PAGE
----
Designing in Success
Germany is a major market for consumer goods and one that foreign manufacturers are keen to crack. But brands beware! Only products that follow the right design principles will satisfy the discerning German consumer.
Germany is one of the largest consumer markets in Europe. With a population of almost 83m and a spending power which ranks among the highest on the continent, it is an Eldorado for foreign companies looking to sell their products. By the end of 2018, Germans will have spent €1.9 quadrillion on consumption, living, leisure, and savings, says German market research institute GfK – an increase of 2.8 per-cent on 2017 – while approximately a third of all expenditure is attributed to consumer goods.
Unsurprisingly, many foreign companies are queueing up to get a foothold in the German market, but not all of them will be successful. Only those who understand what kind of design works in Germany will have a chance of survival. Due to the size of the population, German consumers are very diverse and have different needs and values. “There is not one German customer. Selecting the relevant ones leads to a valuable context for the design,” says Janine Budde, founder and managing partner of the Munich-based design agency Budde Burkandt Design. However, from a metaperspective, Germans do have certain preferences in product design that uniquely characterize them as a people and these can be summarized in three guiding principles:
Form follows function: the credo of the Bauhaus era of the 1920s is still just as relevant today. Stripped-down design shapes the products of many German companies; it is also a principle that many famous and successful foreign brands adhere to, because they know that Germans like products that are reduced to the essentials. “The Bauhaus style has influenced products in Germany for decades. The Germans are simply used to it,” Florian Schaake, creative director at the design agency Peter Schmidt Group, says. Straight, unemotional, minimalist, Bauhaus design also resembles the character of German society. “That’s why it works so well here,” Schaake states.
Functionality also includes convenient handling. “This is very important for German consumers,” says Gunnar Spellmeyer, professor of product design at Hannover University of Applied Sciences and Arts. Esthetic details are arguably important, but functionality tops it all. “The product has to work. It does not matter if it’s blue or red ultimately,” he asserts. “Products must also have a meaning. Otherwise they will not work in Germany.”
»Design is about more than shape an outer shell. Rather, design is an economic discipline.«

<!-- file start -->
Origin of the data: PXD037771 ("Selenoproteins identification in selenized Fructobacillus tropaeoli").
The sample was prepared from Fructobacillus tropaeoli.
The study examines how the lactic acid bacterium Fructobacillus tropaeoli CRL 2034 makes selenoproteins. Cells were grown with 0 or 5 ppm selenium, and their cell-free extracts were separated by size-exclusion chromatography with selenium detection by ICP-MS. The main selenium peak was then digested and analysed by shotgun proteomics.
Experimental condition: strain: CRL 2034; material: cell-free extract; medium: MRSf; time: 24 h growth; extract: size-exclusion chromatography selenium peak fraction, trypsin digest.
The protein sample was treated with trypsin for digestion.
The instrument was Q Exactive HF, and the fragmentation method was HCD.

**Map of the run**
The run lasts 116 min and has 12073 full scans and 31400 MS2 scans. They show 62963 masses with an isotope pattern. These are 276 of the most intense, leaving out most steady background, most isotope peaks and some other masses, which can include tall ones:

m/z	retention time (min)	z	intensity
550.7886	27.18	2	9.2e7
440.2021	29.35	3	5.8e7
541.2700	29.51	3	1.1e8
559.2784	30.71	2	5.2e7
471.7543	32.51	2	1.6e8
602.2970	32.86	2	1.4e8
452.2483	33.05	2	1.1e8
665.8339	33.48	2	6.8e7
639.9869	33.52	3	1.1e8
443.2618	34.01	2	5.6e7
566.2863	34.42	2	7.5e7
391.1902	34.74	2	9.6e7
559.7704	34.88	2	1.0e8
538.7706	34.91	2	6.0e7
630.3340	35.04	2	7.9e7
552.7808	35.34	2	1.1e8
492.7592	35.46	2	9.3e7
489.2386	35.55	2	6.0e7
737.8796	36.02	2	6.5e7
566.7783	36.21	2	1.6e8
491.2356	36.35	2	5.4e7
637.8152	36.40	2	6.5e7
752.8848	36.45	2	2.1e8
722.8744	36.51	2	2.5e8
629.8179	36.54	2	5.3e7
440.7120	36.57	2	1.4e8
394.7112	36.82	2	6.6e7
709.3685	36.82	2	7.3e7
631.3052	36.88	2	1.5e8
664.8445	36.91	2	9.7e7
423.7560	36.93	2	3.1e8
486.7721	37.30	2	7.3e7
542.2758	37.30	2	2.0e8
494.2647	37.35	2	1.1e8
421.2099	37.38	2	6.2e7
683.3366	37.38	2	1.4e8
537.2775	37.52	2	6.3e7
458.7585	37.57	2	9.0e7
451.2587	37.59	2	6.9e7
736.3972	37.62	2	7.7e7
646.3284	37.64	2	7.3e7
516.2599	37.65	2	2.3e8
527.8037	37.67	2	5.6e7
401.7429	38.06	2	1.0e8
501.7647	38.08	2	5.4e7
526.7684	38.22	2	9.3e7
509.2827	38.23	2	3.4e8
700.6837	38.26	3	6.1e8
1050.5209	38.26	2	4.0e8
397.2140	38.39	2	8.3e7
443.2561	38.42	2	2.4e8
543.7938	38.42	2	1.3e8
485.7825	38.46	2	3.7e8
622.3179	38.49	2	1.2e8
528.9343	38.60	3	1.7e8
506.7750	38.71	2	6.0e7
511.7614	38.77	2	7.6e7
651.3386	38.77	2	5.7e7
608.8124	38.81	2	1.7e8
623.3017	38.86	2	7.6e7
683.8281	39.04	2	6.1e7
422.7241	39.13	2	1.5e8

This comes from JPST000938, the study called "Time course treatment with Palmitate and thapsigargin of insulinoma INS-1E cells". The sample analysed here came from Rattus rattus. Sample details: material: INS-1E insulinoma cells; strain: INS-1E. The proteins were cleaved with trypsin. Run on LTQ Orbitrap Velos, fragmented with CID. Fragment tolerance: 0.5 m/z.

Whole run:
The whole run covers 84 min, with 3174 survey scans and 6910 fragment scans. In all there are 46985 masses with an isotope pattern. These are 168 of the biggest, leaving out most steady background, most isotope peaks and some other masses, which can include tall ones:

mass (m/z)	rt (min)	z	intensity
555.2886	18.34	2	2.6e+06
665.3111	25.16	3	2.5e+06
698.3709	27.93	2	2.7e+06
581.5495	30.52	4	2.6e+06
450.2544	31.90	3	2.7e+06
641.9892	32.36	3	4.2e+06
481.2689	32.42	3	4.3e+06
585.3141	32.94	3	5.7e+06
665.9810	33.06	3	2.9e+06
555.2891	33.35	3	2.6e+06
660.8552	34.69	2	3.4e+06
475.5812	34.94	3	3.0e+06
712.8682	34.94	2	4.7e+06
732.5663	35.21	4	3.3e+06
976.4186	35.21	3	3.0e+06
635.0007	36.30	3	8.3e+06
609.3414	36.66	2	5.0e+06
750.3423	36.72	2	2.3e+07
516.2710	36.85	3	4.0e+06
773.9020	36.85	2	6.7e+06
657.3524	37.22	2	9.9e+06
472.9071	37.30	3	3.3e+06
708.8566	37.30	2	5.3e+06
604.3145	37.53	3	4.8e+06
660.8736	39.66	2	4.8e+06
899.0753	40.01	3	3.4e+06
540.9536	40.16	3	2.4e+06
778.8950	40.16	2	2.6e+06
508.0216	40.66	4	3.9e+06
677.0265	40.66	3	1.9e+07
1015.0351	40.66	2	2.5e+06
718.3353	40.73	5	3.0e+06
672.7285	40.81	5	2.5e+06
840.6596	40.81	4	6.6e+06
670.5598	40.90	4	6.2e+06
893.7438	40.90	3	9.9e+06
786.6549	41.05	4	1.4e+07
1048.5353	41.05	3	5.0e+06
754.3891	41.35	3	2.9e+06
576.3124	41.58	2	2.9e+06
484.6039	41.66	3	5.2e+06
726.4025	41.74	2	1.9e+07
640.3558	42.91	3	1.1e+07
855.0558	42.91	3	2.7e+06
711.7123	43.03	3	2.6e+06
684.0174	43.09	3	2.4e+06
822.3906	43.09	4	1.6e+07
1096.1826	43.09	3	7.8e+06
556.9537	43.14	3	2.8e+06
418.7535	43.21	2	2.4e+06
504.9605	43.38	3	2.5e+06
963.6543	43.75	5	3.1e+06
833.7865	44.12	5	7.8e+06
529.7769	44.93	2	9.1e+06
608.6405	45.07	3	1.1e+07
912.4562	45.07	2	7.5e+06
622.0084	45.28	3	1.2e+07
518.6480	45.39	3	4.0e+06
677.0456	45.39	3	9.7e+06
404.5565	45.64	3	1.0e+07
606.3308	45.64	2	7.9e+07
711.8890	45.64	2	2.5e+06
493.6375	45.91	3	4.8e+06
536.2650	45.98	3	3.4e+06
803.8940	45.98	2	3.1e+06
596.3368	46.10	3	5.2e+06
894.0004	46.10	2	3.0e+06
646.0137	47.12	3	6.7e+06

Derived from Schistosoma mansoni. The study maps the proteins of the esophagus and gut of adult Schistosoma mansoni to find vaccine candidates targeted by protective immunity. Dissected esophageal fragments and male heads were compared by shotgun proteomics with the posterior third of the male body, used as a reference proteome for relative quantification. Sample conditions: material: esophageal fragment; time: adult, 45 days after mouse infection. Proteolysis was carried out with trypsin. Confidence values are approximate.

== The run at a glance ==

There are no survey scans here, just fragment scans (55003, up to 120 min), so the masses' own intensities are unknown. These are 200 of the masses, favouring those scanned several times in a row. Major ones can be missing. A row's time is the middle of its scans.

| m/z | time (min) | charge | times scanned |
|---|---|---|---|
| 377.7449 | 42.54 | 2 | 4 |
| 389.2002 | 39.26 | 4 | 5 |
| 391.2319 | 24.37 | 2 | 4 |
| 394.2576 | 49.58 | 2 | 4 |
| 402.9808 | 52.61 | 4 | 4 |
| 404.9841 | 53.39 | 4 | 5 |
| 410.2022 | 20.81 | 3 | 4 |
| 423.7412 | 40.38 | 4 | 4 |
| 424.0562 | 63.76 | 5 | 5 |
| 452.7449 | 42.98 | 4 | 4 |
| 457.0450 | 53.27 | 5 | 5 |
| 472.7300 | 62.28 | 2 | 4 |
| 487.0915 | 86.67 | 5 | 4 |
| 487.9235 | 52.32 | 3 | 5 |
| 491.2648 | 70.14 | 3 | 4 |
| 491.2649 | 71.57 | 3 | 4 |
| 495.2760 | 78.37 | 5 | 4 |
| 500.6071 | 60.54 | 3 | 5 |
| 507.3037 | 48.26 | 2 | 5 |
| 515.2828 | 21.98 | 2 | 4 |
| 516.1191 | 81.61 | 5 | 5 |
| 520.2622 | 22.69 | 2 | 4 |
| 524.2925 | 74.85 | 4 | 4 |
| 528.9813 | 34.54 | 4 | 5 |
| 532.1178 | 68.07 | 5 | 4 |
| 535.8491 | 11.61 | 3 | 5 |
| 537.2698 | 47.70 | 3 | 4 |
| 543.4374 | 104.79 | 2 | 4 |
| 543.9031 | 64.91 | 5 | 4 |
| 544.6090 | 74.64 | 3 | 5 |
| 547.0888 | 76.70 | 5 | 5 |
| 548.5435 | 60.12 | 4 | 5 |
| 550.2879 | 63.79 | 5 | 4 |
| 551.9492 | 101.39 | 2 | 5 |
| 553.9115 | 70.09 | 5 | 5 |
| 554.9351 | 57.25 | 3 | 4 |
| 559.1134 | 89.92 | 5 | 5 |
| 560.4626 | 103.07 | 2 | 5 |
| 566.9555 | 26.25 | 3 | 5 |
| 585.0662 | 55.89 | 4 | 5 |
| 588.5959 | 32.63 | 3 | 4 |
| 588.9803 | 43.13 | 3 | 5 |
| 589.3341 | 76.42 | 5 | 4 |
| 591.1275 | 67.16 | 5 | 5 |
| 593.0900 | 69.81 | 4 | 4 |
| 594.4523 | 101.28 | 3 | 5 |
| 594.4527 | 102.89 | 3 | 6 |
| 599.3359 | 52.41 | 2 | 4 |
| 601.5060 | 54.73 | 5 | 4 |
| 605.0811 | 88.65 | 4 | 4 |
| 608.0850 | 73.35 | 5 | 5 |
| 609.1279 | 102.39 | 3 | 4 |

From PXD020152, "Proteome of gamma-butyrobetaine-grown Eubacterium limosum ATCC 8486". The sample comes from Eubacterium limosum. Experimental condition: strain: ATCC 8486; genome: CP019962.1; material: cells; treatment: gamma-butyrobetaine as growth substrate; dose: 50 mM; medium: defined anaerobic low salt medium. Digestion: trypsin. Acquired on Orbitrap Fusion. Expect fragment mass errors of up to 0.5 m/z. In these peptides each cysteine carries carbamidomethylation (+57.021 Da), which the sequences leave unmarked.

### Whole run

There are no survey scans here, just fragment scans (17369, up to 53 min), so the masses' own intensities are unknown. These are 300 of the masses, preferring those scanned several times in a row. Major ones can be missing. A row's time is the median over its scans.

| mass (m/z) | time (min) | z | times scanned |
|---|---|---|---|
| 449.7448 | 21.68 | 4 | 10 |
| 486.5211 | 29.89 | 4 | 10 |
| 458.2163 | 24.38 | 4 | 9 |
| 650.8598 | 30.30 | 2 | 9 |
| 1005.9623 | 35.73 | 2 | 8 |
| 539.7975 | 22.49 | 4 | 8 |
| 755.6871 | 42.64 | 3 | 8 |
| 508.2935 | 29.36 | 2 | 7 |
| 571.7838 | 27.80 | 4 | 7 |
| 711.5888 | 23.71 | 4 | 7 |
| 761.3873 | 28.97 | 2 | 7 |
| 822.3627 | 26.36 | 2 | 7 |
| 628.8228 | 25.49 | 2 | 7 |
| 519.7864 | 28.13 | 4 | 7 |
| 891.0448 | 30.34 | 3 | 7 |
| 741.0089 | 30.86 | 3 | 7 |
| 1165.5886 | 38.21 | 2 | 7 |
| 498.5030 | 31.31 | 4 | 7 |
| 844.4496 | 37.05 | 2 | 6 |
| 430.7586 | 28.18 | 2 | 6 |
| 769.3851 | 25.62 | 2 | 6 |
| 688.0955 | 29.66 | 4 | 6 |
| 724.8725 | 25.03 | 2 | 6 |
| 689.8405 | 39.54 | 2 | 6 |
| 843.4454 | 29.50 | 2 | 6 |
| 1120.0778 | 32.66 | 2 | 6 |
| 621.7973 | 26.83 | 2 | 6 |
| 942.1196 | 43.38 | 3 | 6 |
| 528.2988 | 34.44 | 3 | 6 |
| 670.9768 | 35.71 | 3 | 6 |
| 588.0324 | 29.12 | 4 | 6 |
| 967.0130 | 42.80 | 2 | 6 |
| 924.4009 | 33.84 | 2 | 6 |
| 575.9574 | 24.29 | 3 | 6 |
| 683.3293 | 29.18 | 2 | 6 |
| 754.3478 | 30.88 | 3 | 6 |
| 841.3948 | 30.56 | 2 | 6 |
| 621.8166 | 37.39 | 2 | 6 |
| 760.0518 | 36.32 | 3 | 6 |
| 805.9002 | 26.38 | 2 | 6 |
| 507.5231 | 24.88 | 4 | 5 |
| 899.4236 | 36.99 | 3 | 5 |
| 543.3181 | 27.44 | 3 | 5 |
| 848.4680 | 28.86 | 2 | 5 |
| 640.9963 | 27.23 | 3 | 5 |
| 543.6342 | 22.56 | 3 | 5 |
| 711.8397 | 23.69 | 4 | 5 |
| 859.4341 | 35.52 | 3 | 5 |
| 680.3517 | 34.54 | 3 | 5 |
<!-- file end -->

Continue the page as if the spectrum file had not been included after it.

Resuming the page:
creative director at Peter Schmidt Group
The showroom of Vitra Campus, a furniture design company based in Weil am Rhein, Germany, with contemporary domestic designs by Vitra, Moebel, and economy. © Gregor Hohenberg/laif
Products are made to be used, that much is clear. But one critical question for Germans when making buying decisions is: does it do what it says on the label? “As I see it, Germans mostly focus on the functional benefit they gain from a product,” says Budde. It is therefore all the more important that products deliver on their promise. Product designer Schaake adds a word of caution: “If companies don’t fulfill what they said they would, Germans can be very resentful.”
Transparent products also help consumers to understand and use them easily. User guidance and intuitive handling are of utmost importance for Germans. “They like to know what they can use the product for,” says university professor Spellmeyer. The functionality of the product also supports this aspect: simple, stripped-down design makes products understandable.
The Principles of Good Design
Dieter Rams is considered one of the most successful industrial designers of our times. He sets down his top ten commandments for good design.
Good design is…
Easy to comprehend
Consistent down to the detail
Uses as little “design” as possible
The “Made in Germany” seal of quality is appreciated worldwide. It is therefore hardly surprising that Germans have high standards and attach great importance to high-quality products. The bottom line is that foreign manufacturers must ensure their products and packaging give the appearance of quality, value, and authenticity. For example, the kitchen utensils manufacturers Alessi from Italy and Rösle from Germany are both successful in the German market. Alessi stands for playful and emotional design, whereas Rösle focuses on a pure minimalist approach.
In recent years, German consumers have become more quality conscious, if anything, not less. The VuMA Touchpoint study, which is conducted by the German market research institutes GfK, IFAK, and Ipsos, reports that 42 percent of the sampled population stated that quality was more important to them than price. In contrast, only six percent chose price over quality. In 2014 by contrast, 41 percent said they preferred quality over price. Foreign manufacturers must never assume that what works in their home market will work in Germany.